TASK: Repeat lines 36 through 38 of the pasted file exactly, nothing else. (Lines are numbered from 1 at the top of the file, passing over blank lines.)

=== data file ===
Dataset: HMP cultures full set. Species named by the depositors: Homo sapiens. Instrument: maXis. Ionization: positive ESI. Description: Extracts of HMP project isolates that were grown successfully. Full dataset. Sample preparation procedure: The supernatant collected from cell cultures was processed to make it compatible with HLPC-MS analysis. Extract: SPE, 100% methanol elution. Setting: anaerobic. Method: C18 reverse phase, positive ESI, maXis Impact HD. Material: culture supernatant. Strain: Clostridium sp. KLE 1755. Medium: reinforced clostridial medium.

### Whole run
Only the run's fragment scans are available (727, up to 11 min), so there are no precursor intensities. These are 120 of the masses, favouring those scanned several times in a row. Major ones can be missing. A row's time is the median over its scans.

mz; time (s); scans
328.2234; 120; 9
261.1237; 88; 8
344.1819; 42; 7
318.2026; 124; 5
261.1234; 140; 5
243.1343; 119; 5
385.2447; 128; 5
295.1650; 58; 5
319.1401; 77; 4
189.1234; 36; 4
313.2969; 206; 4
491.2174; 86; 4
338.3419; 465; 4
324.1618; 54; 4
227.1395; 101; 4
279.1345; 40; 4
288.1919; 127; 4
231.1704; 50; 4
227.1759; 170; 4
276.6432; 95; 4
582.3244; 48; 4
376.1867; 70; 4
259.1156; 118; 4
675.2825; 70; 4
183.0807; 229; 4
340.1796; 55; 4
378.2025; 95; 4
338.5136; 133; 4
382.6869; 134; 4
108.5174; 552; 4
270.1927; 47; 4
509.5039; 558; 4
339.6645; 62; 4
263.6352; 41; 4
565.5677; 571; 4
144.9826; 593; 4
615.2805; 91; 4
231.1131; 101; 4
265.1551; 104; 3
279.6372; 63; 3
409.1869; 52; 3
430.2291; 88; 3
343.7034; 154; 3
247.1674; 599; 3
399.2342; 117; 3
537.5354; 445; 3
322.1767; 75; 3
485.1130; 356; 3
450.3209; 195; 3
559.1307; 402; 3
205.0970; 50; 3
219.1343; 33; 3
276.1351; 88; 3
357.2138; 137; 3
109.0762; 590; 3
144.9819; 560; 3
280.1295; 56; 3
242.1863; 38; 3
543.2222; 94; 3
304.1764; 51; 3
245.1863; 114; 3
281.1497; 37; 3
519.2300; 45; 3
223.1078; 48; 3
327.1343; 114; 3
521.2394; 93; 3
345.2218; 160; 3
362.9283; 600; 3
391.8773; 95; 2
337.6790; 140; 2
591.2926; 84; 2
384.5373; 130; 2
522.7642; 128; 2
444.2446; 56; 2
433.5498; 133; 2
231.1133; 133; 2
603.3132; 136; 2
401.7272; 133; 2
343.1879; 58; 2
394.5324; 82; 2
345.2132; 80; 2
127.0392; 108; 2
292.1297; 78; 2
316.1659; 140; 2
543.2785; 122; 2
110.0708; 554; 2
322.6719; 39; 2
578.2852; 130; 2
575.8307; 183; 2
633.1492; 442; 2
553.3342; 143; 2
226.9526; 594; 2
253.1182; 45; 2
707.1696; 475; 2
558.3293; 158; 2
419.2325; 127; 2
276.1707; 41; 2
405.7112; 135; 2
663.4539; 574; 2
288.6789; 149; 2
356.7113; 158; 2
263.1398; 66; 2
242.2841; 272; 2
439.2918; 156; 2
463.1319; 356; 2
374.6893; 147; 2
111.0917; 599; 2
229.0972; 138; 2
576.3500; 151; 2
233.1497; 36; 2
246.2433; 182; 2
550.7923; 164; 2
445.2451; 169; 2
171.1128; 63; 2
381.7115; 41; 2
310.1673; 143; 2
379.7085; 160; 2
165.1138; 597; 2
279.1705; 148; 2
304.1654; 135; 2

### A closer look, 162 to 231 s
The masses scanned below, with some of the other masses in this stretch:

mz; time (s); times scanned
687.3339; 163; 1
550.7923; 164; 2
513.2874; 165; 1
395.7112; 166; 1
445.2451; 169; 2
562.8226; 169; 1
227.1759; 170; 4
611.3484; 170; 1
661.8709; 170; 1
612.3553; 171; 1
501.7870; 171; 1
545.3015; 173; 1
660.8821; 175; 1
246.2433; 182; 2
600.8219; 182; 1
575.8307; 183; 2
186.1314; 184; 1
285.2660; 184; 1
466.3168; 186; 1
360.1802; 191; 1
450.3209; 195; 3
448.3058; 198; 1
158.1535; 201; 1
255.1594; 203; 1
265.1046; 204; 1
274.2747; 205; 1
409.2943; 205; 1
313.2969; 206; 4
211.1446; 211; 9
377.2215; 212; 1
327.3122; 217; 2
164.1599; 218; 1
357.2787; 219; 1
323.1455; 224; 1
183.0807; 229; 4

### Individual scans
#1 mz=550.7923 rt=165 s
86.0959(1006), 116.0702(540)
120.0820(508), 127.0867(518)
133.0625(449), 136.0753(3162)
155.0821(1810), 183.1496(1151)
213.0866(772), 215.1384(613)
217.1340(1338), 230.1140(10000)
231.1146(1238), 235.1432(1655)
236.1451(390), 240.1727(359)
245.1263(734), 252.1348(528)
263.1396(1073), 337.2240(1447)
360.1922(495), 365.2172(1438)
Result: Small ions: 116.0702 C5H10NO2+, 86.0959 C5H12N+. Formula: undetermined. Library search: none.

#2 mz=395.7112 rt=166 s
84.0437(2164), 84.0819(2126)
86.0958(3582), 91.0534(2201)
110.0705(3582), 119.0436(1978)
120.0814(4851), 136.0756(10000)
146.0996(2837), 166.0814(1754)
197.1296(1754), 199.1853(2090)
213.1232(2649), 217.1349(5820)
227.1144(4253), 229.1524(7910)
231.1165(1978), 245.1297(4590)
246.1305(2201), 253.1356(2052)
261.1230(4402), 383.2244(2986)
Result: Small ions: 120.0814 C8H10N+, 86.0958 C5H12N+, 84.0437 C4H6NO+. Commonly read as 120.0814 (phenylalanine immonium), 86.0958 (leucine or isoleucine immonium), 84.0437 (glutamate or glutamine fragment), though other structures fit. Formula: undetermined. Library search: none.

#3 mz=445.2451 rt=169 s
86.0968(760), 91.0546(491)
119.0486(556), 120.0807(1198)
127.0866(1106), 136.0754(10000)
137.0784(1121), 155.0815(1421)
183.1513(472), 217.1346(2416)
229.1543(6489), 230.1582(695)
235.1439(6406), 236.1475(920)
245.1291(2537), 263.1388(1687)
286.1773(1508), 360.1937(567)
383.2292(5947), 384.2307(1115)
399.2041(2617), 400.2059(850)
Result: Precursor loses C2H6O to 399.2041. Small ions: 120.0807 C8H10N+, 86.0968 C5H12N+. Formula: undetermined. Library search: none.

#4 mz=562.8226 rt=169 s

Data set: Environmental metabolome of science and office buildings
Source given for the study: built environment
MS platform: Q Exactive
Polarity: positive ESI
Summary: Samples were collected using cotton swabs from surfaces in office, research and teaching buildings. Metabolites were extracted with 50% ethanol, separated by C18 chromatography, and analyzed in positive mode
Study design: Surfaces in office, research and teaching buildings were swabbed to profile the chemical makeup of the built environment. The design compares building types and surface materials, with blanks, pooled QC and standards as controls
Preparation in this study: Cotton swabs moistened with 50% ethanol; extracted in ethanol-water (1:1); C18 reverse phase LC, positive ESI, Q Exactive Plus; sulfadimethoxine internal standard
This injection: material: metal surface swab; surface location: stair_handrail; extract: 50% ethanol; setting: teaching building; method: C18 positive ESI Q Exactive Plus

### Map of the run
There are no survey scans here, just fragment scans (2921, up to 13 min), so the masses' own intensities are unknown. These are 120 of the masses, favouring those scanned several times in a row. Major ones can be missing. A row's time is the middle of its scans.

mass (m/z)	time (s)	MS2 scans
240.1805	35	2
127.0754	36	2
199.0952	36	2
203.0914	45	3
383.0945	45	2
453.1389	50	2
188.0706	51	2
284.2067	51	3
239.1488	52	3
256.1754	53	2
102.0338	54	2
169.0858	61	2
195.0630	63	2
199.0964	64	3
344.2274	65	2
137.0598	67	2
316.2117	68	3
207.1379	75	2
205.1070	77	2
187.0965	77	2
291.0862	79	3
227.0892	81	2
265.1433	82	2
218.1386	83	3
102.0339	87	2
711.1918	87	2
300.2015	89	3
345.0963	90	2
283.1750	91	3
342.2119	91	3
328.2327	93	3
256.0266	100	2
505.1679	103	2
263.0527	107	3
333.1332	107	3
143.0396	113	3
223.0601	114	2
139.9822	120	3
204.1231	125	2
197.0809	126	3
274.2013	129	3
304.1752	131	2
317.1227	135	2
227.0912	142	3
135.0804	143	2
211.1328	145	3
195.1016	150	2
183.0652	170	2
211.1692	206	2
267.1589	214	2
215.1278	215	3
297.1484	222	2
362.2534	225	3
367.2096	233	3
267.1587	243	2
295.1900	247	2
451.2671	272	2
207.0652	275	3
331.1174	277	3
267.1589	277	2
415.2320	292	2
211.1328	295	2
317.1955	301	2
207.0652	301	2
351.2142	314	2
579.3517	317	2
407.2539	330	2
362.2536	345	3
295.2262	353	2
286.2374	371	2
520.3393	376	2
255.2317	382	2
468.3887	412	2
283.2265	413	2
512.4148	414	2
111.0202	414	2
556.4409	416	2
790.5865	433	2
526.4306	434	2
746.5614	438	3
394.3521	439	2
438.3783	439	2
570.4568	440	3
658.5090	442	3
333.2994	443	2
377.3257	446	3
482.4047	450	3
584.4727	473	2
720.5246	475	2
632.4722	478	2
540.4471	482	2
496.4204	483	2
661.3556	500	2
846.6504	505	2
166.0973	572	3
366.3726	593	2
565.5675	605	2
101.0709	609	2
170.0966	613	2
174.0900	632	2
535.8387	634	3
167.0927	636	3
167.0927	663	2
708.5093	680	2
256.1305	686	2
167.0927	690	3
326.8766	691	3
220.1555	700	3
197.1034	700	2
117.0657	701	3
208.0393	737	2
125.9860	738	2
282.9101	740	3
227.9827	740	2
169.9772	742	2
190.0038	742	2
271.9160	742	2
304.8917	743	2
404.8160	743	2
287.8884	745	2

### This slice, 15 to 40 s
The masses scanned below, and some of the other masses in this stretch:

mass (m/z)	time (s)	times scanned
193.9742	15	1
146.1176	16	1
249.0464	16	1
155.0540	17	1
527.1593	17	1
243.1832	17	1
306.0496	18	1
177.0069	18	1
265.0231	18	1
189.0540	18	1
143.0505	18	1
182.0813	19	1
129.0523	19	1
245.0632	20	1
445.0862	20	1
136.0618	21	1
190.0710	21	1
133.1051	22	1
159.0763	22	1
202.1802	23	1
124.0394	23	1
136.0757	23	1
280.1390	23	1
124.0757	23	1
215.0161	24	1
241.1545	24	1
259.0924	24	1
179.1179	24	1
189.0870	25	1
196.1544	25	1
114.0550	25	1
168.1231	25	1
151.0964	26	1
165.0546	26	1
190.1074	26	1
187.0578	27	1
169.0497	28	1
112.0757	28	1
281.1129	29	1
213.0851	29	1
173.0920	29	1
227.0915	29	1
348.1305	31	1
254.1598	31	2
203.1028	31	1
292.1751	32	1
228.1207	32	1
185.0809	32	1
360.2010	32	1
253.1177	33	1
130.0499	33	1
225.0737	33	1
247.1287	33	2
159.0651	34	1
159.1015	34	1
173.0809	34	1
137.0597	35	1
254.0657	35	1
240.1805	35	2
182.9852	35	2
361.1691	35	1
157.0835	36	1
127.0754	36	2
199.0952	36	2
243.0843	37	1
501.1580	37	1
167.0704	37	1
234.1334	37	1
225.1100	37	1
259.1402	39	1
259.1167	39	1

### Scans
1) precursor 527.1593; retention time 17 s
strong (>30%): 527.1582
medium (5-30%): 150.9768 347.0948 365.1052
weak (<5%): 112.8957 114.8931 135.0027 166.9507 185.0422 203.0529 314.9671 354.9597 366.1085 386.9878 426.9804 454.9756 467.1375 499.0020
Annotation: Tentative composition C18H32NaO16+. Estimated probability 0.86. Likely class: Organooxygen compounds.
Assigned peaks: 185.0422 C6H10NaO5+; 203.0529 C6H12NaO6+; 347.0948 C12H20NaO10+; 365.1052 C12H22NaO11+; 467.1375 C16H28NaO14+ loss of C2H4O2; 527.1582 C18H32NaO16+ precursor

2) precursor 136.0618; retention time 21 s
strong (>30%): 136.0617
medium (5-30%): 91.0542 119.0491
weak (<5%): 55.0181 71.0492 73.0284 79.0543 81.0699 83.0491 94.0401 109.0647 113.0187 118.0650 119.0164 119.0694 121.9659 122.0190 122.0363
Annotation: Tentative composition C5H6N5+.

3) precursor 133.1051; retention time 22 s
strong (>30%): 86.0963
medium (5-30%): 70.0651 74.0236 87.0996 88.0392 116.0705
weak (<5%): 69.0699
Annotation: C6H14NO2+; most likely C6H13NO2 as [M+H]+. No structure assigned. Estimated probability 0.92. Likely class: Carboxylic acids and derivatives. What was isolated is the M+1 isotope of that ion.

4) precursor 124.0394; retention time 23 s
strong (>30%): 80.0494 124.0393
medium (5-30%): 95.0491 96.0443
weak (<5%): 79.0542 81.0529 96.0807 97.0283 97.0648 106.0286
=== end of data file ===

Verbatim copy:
509.5039; 558; 4
339.6645; 62; 4
263.6352; 41; 4